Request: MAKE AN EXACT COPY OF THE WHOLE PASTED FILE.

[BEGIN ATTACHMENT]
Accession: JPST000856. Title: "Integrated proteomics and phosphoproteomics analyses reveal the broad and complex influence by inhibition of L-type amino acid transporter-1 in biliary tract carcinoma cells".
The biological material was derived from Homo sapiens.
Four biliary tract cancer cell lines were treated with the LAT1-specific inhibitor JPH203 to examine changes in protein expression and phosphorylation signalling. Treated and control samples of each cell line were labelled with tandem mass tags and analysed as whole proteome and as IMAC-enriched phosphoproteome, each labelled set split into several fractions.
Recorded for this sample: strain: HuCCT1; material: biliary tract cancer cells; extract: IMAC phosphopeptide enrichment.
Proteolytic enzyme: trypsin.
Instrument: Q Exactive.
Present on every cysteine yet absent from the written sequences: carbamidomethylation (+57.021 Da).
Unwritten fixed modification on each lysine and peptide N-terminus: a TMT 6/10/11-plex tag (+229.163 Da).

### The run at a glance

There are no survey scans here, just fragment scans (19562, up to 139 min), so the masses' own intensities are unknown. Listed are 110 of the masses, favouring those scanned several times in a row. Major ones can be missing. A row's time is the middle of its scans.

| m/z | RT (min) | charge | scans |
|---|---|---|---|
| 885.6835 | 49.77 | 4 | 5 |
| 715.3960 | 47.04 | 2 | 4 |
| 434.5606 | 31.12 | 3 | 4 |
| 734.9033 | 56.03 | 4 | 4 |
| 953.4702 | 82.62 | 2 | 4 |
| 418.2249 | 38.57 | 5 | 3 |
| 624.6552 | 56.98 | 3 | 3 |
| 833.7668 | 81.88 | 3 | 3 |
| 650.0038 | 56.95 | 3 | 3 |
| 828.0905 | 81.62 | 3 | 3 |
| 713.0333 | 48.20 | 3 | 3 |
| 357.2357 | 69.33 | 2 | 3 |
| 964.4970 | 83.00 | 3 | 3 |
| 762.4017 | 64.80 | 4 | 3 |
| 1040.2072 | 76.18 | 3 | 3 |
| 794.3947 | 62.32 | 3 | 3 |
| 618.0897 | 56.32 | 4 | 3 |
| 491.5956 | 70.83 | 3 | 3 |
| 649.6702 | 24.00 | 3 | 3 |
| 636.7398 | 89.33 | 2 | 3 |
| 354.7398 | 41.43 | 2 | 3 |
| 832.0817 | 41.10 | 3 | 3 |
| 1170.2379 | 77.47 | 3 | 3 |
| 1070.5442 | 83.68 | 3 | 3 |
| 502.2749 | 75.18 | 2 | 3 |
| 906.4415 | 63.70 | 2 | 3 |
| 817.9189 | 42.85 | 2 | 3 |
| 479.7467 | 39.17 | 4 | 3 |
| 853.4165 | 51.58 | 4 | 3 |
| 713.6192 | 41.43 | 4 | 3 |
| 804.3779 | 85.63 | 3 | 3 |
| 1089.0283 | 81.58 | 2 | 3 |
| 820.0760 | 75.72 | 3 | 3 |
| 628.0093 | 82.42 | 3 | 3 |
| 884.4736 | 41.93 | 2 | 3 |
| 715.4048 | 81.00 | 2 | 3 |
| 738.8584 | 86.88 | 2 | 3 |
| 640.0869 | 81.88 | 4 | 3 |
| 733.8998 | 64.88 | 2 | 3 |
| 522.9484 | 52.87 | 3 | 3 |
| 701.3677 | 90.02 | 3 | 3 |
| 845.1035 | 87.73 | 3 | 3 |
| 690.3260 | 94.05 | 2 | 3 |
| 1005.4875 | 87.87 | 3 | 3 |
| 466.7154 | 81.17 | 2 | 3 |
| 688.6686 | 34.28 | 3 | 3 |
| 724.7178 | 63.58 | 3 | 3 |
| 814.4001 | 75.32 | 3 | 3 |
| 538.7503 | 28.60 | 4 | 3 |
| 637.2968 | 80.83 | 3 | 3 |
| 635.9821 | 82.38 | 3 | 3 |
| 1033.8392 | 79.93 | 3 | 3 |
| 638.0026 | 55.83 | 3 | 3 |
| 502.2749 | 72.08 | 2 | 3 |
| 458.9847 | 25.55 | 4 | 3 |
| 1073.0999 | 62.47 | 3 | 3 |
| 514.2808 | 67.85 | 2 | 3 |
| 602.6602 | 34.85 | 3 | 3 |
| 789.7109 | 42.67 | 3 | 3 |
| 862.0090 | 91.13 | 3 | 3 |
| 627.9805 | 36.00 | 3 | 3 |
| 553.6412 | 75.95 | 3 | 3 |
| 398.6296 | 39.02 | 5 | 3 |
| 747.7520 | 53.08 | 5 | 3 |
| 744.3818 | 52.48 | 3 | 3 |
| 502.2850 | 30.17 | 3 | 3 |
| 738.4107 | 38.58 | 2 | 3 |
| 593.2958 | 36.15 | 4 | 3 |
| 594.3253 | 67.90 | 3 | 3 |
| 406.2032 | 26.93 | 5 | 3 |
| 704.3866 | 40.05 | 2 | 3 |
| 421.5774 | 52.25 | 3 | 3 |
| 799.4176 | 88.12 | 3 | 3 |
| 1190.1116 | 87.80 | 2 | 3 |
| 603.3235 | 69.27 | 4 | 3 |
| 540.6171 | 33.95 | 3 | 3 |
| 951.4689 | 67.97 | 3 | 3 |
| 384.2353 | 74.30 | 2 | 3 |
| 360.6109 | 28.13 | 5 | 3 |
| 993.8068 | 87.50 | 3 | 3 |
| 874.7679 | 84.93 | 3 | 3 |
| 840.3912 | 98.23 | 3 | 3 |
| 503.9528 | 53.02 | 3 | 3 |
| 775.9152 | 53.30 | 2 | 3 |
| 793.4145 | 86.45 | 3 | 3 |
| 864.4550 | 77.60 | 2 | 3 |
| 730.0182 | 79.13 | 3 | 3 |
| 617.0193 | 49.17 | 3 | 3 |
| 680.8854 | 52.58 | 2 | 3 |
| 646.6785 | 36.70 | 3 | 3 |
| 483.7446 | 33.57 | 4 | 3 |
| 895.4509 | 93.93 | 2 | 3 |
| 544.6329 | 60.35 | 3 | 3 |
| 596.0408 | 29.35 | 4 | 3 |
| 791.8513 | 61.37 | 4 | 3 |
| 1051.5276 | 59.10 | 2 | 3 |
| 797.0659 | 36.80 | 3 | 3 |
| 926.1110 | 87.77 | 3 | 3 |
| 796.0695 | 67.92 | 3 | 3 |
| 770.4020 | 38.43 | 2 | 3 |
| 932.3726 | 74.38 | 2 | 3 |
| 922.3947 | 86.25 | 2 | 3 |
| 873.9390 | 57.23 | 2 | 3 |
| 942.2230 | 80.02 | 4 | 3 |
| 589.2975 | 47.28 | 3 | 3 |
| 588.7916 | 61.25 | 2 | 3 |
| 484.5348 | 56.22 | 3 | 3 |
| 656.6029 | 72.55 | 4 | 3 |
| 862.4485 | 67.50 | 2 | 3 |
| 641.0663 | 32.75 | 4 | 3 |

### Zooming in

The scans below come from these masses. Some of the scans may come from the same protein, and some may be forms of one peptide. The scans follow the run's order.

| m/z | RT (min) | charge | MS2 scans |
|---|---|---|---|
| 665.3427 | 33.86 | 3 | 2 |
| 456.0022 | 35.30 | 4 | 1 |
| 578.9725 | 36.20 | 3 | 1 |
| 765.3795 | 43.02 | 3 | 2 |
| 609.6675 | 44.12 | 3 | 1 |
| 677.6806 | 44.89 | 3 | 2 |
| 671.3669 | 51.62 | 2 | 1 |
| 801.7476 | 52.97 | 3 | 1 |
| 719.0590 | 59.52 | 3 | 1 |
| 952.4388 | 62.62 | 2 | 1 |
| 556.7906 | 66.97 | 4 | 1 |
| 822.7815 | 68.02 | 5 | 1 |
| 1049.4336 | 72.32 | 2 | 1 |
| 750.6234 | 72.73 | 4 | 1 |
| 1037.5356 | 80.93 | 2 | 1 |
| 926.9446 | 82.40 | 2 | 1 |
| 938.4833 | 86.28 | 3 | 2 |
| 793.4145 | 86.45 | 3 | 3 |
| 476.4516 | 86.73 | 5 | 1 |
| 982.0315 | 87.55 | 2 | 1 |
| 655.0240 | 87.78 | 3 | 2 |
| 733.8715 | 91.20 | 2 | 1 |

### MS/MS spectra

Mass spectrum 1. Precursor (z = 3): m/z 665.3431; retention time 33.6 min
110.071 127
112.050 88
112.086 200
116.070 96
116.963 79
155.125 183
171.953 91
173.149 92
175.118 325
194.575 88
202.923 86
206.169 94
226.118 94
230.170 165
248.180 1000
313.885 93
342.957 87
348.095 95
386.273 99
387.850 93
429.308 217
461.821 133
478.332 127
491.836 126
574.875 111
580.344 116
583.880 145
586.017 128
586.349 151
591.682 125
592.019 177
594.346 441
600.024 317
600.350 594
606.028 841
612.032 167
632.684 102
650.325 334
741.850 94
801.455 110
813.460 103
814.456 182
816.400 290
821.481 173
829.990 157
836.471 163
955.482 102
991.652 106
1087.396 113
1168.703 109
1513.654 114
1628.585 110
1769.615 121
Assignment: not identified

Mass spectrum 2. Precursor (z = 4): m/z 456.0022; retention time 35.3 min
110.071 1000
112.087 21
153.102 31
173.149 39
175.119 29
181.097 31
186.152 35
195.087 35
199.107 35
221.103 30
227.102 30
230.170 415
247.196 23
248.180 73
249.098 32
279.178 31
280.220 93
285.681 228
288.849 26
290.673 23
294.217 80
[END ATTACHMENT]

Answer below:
Accession: JPST000856. Title: "Integrated proteomics and phosphoproteomics analyses reveal the broad and complex influence by inhibition of L-type amino acid transporter-1 in biliary tract carcinoma cells".
The biological material was derived from Homo sapiens.
Four biliary tract cancer cell lines were treated with the LAT1-specific inhibitor JPH203 to examine changes in protein expression and phosphorylation signalling. Treated and control samples of each cell line were labelled with tandem mass tags and analysed as whole proteome and as IMAC-enriched phosphoproteome, each labelled set split into several fractions.
Recorded for this sample: strain: HuCCT1; material: biliary tract cancer cells; extract: IMAC phosphopeptide enrichment.
Proteolytic enzyme: trypsin.
Instrument: Q Exactive.
Present on every cysteine yet absent from the written sequences: carbamidomethylation (+57.021 Da).
Unwritten fixed modification on each lysine and peptide N-terminus: a TMT 6/10/11-plex tag (+229.163 Da).

### The run at a glance

There are no survey scans here, just fragment scans (19562, up to 139 min), so the masses' own intensities are unknown. Listed are 110 of the masses, favouring those scanned several times in a row. Major ones can be missing. A row's time is the middle of its scans.

| m/z | RT (min) | charge | scans |
|---|---|---|---|
| 885.6835 | 49.77 | 4 | 5 |
| 715.3960 | 47.04 | 2 | 4 |
| 434.5606 | 31.12 | 3 | 4 |
| 734.9033 | 56.03 | 4 | 4 |
| 953.4702 | 82.62 | 2 | 4 |
| 418.2249 | 38.57 | 5 | 3 |
| 624.6552 | 56.98 | 3 | 3 |
| 833.7668 | 81.88 | 3 | 3 |
| 650.0038 | 56.95 | 3 | 3 |
| 828.0905 | 81.62 | 3 | 3 |
| 713.0333 | 48.20 | 3 | 3 |
| 357.2357 | 69.33 | 2 | 3 |
| 964.4970 | 83.00 | 3 | 3 |
| 762.4017 | 64.80 | 4 | 3 |
| 1040.2072 | 76.18 | 3 | 3 |
| 794.3947 | 62.32 | 3 | 3 |
| 618.0897 | 56.32 | 4 | 3 |
| 491.5956 | 70.83 | 3 | 3 |
| 649.6702 | 24.00 | 3 | 3 |
| 636.7398 | 89.33 | 2 | 3 |
| 354.7398 | 41.43 | 2 | 3 |
| 832.0817 | 41.10 | 3 | 3 |
| 1170.2379 | 77.47 | 3 | 3 |
| 1070.5442 | 83.68 | 3 | 3 |
| 502.2749 | 75.18 | 2 | 3 |
| 906.4415 | 63.70 | 2 | 3 |
| 817.9189 | 42.85 | 2 | 3 |
| 479.7467 | 39.17 | 4 | 3 |
| 853.4165 | 51.58 | 4 | 3 |
| 713.6192 | 41.43 | 4 | 3 |
| 804.3779 | 85.63 | 3 | 3 |
| 1089.0283 | 81.58 | 2 | 3 |
| 820.0760 | 75.72 | 3 | 3 |
| 628.0093 | 82.42 | 3 | 3 |
| 884.4736 | 41.93 | 2 | 3 |
| 715.4048 | 81.00 | 2 | 3 |
| 738.8584 | 86.88 | 2 | 3 |
| 640.0869 | 81.88 | 4 | 3 |
| 733.8998 | 64.88 | 2 | 3 |
| 522.9484 | 52.87 | 3 | 3 |
| 701.3677 | 90.02 | 3 | 3 |
| 845.1035 | 87.73 | 3 | 3 |
| 690.3260 | 94.05 | 2 | 3 |
| 1005.4875 | 87.87 | 3 | 3 |
| 466.7154 | 81.17 | 2 | 3 |
| 688.6686 | 34.28 | 3 | 3 |
| 724.7178 | 63.58 | 3 | 3 |
| 814.4001 | 75.32 | 3 | 3 |
| 538.7503 | 28.60 | 4 | 3 |
| 637.2968 | 80.83 | 3 | 3 |
| 635.9821 | 82.38 | 3 | 3 |
| 1033.8392 | 79.93 | 3 | 3 |
| 638.0026 | 55.83 | 3 | 3 |
| 502.2749 | 72.08 | 2 | 3 |
| 458.9847 | 25.55 | 4 | 3 |
| 1073.0999 | 62.47 | 3 | 3 |
| 514.2808 | 67.85 | 2 | 3 |
| 602.6602 | 34.85 | 3 | 3 |
| 789.7109 | 42.67 | 3 | 3 |
| 862.0090 | 91.13 | 3 | 3 |
| 627.9805 | 36.00 | 3 | 3 |
| 553.6412 | 75.95 | 3 | 3 |
| 398.6296 | 39.02 | 5 | 3 |
| 747.7520 | 53.08 | 5 | 3 |
| 744.3818 | 52.48 | 3 | 3 |
| 502.2850 | 30.17 | 3 | 3 |
| 738.4107 | 38.58 | 2 | 3 |
| 593.2958 | 36.15 | 4 | 3 |
| 594.3253 | 67.90 | 3 | 3 |
| 406.2032 | 26.93 | 5 | 3 |
| 704.3866 | 40.05 | 2 | 3 |
| 421.5774 | 52.25 | 3 | 3 |
| 799.4176 | 88.12 | 3 | 3 |
| 1190.1116 | 87.80 | 2 | 3 |
| 603.3235 | 69.27 | 4 | 3 |
| 540.6171 | 33.95 | 3 | 3 |
| 951.4689 | 67.97 | 3 | 3 |
| 384.2353 | 74.30 | 2 | 3 |
| 360.6109 | 28.13 | 5 | 3 |
| 993.8068 | 87.50 | 3 | 3 |
| 874.7679 | 84.93 | 3 | 3 |
| 840.3912 | 98.23 | 3 | 3 |
| 503.9528 | 53.02 | 3 | 3 |
| 775.9152 | 53.30 | 2 | 3 |
| 793.4145 | 86.45 | 3 | 3 |
| 864.4550 | 77.60 | 2 | 3 |
| 730.0182 | 79.13 | 3 | 3 |
| 617.0193 | 49.17 | 3 | 3 |
| 680.8854 | 52.58 | 2 | 3 |
| 646.6785 | 36.70 | 3 | 3 |
| 483.7446 | 33.57 | 4 | 3 |
| 895.4509 | 93.93 | 2 | 3 |
| 544.6329 | 60.35 | 3 | 3 |
| 596.0408 | 29.35 | 4 | 3 |
| 791.8513 | 61.37 | 4 | 3 |
| 1051.5276 | 59.10 | 2 | 3 |
| 797.0659 | 36.80 | 3 | 3 |
| 926.1110 | 87.77 | 3 | 3 |
| 796.0695 | 67.92 | 3 | 3 |
| 770.4020 | 38.43 | 2 | 3 |
| 932.3726 | 74.38 | 2 | 3 |
| 922.3947 | 86.25 | 2 | 3 |
| 873.9390 | 57.23 | 2 | 3 |
| 942.2230 | 80.02 | 4 | 3 |
| 589.2975 | 47.28 | 3 | 3 |
| 588.7916 | 61.25 | 2 | 3 |
| 484.5348 | 56.22 | 3 | 3 |
| 656.6029 | 72.55 | 4 | 3 |
| 862.4485 | 67.50 | 2 | 3 |
| 641.0663 | 32.75 | 4 | 3 |

### Zooming in

The scans below come from these masses. Some of the scans may come from the same protein, and some may be forms of one peptide. The scans follow the run's order.

| m/z | RT (min) | charge | MS2 scans |
|---|---|---|---|
| 665.3427 | 33.86 | 3 | 2 |
| 456.0022 | 35.30 | 4 | 1 |
| 578.9725 | 36.20 | 3 | 1 |
| 765.3795 | 43.02 | 3 | 2 |
| 609.6675 | 44.12 | 3 | 1 |
| 677.6806 | 44.89 | 3 | 2 |
| 671.3669 | 51.62 | 2 | 1 |
| 801.7476 | 52.97 | 3 | 1 |
| 719.0590 | 59.52 | 3 | 1 |
| 952.4388 | 62.62 | 2 | 1 |
| 556.7906 | 66.97 | 4 | 1 |
| 822.7815 | 68.02 | 5 | 1 |
| 1049.4336 | 72.32 | 2 | 1 |
| 750.6234 | 72.73 | 4 | 1 |
| 1037.5356 | 80.93 | 2 | 1 |
| 926.9446 | 82.40 | 2 | 1 |
| 938.4833 | 86.28 | 3 | 2 |
| 793.4145 | 86.45 | 3 | 3 |
| 476.4516 | 86.73 | 5 | 1 |
| 982.0315 | 87.55 | 2 | 1 |
| 655.0240 | 87.78 | 3 | 2 |
| 733.8715 | 91.20 | 2 | 1 |

### MS/MS spectra

Mass spectrum 1. Precursor (z = 3): m/z 665.3431; retention time 33.6 min
110.071 127
112.050 88
112.086 200
116.070 96
116.963 79
155.125 183
171.953 91
173.149 92
175.118 325
194.575 88
202.923 86
206.169 94
226.118 94
230.170 165
248.180 1000
313.885 93
342.957 87
348.095 95
386.273 99
387.850 93
429.308 217
461.821 133
478.332 127
491.836 126
574.875 111
580.344 116
583.880 145
586.017 128
586.349 151
591.682 125
592.019 177
594.346 441
600.024 317
600.350 594
606.028 841
612.032 167
632.684 102
650.325 334
741.850 94
801.455 110
813.460 103
814.456 182
816.400 290
821.481 173
829.990 157
836.471 163
955.482 102
991.652 106
1087.396 113
1168.703 109
1513.654 114
1628.585 110
1769.615 121
Assignment: not identified

Mass spectrum 2. Precursor (z = 4): m/z 456.0022; retention time 35.3 min
110.071 1000
112.087 21
153.102 31
173.149 39
175.119 29
181.097 31
186.152 35
195.087 35
199.107 35
221.103 30
227.102 30
230.170 415
247.196 23
248.180 73
249.098 32
279.178 31
280.220 93
285.681 228
288.849 26
290.673 23
294.217 80